The rise and development of new technology have encouraged the oil and gas industry to integrate new devices and systems into the market in an attempt to enhance efficiency, production levels and reduce overall costs.
Oil businesses are now exploring the potential of utilising robotic technology and drones to perform difficult and hazardous tasks in offshore locations. These devices can reduce costs, improve overall performance and safety by minimising the amount of exposure to dangerous conditions.
The oil major, BP, is currently using a robotic system to inspect the Thunder Horse platform in the Gulf of Mexico. The magnetic device is equipped with an innovative camera system. The inspection robot is also supported with additional drones and cameras that can record every specific detail. Executives at BP have suggested that this technology can reduce inspections by nearly fifty percent and also eliminate the need for people to work in hazardous conditions.
Since the implementation of the robotic-drone project at Thunder Horse, BP has now been looking at developing additional projects at several other nearby platforms. At Cherry Point refinery in Washington State, robotic devices inspect systems by using ultrasound technology to identify any faults or splits on the surface. The robot system has decreased inspections times to approximately one hour, from a previous figure of 23 hours generally spent to physically inspect the units.
With the growing development of robotic systems and clear improvements to efficiency and cost, some professionals are concerned how new technology could affect future employment opportunities. Leading professionals, however, have indicated that this should not be a significant concern to industry employees. The current costs for robotic development and other technological devices means many businesses are unlikely to adopt these systems anytime soon. The larger businesses, however, are driving ahead with new technology and robotic systems. BP has been working on a seismic source technology device that is capable of measuring low-frequency signals which could assist the business is predicting remaining amounts of oil in various sites.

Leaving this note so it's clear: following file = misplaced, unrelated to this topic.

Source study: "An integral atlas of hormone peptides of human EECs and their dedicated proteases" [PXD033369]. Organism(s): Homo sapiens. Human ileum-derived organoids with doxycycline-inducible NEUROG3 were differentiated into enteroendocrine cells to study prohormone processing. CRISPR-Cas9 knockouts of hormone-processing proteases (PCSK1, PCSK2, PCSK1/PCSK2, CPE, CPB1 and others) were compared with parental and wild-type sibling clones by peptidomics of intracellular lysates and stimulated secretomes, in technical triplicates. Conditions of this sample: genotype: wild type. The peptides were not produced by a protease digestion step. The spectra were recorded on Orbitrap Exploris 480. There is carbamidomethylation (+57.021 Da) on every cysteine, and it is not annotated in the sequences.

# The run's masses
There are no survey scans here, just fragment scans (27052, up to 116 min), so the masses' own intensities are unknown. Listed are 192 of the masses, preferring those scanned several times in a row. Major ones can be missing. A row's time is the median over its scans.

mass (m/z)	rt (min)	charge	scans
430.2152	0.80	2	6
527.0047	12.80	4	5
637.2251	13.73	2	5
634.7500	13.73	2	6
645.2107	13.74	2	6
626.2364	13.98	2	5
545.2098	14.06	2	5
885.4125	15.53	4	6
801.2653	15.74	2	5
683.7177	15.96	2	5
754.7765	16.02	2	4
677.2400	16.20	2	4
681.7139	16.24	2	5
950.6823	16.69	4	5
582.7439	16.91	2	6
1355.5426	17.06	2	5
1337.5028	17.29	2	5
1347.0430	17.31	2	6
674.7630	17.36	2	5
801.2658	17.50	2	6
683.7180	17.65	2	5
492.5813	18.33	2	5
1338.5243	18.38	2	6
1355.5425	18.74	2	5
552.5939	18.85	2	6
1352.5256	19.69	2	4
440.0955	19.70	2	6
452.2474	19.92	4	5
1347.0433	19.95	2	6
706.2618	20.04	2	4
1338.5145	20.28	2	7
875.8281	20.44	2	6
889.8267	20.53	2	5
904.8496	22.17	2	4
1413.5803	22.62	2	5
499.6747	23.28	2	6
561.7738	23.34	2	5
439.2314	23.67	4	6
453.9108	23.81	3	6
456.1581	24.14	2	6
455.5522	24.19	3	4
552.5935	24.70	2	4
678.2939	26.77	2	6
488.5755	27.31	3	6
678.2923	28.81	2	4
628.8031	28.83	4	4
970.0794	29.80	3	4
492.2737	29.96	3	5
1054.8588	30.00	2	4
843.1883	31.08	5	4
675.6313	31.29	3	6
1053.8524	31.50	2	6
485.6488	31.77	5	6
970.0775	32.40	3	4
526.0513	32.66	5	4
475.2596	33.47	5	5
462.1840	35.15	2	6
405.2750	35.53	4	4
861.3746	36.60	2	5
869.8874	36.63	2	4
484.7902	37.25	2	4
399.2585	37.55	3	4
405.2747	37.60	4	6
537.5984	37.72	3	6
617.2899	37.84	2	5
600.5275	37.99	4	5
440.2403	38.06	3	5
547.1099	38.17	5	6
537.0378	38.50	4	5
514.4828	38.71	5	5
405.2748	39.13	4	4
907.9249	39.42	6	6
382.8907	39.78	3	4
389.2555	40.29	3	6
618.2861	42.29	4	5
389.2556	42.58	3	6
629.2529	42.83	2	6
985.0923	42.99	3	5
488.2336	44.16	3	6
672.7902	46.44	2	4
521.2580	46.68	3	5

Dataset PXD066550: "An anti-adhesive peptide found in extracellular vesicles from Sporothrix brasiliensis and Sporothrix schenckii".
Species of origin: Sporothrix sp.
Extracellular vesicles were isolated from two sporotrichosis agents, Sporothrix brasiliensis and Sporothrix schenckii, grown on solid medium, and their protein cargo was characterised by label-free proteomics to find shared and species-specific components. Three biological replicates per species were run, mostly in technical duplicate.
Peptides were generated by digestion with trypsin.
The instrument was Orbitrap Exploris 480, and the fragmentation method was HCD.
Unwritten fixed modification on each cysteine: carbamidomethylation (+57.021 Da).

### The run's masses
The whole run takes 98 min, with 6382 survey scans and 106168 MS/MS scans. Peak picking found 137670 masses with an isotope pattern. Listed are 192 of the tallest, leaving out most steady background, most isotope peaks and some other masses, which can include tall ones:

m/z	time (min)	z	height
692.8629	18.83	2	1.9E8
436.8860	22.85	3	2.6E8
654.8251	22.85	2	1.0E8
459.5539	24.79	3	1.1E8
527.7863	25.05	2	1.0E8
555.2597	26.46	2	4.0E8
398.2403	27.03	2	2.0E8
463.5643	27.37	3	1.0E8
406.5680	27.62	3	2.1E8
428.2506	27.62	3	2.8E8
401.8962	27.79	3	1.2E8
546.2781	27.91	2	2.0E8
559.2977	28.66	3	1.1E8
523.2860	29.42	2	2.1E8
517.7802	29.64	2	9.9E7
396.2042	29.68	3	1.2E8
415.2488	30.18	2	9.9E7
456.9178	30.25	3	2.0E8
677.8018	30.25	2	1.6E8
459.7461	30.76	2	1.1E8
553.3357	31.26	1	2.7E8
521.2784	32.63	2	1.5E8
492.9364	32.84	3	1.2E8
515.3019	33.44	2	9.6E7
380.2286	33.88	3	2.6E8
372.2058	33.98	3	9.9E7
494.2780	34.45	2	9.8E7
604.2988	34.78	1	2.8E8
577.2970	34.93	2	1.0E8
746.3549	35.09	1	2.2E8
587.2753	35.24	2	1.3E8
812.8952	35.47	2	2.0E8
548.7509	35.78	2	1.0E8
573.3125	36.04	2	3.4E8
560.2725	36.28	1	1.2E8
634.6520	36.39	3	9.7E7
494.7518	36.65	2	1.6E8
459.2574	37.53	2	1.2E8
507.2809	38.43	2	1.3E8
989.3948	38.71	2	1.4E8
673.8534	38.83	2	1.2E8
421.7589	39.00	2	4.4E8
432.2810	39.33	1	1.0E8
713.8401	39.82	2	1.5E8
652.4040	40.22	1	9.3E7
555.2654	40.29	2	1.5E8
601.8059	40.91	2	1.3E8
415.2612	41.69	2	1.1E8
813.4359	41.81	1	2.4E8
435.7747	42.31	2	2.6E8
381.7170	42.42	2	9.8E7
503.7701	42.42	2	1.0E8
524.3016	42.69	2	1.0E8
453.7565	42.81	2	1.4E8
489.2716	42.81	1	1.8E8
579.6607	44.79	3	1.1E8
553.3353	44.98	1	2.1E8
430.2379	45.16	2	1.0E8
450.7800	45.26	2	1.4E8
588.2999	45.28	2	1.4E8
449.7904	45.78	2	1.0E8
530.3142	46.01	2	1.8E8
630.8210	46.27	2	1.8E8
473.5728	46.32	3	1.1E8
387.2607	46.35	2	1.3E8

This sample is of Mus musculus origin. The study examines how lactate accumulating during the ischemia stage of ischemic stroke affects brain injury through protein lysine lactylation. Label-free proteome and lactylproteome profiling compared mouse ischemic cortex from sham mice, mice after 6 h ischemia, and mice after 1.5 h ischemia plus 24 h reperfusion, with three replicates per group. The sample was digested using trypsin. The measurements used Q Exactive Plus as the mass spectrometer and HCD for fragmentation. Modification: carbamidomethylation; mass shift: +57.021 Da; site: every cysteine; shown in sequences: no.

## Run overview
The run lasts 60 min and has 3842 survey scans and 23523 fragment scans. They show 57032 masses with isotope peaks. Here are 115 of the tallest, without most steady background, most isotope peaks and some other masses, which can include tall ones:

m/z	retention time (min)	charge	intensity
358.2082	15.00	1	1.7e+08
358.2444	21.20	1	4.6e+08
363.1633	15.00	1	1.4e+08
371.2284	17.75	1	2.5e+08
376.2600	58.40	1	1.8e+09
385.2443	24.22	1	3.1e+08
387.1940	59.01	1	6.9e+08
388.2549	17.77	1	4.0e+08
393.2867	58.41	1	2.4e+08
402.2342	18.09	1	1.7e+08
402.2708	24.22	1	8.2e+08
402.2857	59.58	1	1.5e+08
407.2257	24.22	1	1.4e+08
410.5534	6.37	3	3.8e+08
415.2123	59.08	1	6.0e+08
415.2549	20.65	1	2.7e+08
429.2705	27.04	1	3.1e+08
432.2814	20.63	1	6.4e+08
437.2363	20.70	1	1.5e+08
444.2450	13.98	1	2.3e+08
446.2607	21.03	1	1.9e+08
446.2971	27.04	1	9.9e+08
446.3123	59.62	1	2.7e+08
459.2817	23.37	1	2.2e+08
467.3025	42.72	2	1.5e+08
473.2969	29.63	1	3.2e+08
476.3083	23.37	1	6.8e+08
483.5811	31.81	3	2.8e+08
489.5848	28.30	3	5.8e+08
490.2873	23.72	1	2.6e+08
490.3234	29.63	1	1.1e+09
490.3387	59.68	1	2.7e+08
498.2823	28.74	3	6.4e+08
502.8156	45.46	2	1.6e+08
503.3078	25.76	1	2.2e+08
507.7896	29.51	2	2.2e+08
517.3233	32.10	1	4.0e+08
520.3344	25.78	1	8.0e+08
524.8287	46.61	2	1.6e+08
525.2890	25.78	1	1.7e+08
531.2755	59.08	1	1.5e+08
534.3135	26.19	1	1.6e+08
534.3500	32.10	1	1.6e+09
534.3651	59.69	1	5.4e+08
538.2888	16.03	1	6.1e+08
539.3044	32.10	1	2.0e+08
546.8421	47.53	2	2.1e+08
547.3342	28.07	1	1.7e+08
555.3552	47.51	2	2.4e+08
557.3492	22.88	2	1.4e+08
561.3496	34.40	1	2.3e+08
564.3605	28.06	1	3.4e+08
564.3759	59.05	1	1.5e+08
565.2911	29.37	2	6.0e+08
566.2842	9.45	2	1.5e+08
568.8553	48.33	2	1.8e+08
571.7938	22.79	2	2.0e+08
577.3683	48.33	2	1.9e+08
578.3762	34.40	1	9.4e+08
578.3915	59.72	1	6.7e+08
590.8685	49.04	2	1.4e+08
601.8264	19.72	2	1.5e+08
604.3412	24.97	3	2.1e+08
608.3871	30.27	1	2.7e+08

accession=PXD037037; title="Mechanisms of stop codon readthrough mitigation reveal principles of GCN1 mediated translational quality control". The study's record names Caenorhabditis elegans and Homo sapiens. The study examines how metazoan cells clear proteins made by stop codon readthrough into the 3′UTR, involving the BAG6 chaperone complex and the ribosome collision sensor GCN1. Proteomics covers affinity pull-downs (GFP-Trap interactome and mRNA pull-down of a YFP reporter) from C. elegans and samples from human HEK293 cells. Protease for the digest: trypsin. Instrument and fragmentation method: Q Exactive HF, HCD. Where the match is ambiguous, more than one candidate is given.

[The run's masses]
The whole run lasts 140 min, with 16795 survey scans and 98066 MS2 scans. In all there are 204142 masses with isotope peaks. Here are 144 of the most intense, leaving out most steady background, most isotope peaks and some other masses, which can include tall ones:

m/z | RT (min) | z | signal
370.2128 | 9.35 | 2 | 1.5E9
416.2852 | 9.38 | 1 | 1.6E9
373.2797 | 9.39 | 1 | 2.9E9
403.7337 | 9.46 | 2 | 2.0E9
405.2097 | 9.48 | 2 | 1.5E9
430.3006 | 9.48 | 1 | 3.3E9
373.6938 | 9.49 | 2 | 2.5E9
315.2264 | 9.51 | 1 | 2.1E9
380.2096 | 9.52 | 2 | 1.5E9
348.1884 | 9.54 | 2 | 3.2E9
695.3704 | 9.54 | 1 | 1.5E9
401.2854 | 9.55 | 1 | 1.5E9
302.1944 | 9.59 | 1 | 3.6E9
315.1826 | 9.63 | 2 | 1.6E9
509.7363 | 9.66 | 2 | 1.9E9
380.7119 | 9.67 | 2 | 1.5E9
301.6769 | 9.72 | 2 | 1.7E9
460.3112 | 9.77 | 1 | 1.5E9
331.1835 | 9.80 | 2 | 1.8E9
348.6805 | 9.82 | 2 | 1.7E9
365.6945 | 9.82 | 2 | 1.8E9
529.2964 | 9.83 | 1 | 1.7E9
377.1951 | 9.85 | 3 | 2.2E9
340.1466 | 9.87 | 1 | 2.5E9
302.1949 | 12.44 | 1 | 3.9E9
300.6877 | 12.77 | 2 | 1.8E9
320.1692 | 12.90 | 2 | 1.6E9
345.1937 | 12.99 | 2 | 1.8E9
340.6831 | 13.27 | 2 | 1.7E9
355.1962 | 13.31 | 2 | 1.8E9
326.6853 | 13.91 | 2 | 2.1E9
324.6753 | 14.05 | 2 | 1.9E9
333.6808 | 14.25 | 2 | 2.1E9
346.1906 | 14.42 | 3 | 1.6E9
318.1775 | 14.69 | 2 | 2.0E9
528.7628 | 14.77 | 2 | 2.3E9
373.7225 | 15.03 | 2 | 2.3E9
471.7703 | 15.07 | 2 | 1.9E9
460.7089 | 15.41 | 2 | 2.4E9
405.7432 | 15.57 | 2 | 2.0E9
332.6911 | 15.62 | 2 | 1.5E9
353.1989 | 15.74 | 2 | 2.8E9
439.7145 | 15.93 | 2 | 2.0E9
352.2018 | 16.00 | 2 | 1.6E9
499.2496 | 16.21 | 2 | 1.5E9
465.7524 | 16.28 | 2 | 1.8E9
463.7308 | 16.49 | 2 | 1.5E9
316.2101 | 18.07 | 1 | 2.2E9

Norwegian business Statoil is working on remote-controlled platforms for their smaller sites. In the last year, Statoil developed its first unmanned site, located at Oseberg H platform. French business Total, along with the oil and gas technology centre in Aberdeen are working on testing the first autonomous offshore robot system. The project aims to use a mobile robot for the unmanned inspection of the onshore Shetland Gas Plant and the offshore Alwyn platform.
Dave Mackinnon, the head of technology and innovation at Total E&P has suggested that the new technology will enhance safety, decrease costs and extend the life of activities in the North Sea region. Mackinnon believes robots present a new and exciting time for the oil and gas offshore sector.
Within the offshore drilling market, GE and Noble Corporation have collaborated to develop the first digital drilling platform which intends to enhance drilling activity and reduce the operational expenditure by a fifth across targeted equipment. The digital platform collects data that measures predictive models.
With the industry continuously looking to improve efficiency, costs and safety, the use of robots and drones are likely to become more common within the oil and gas market.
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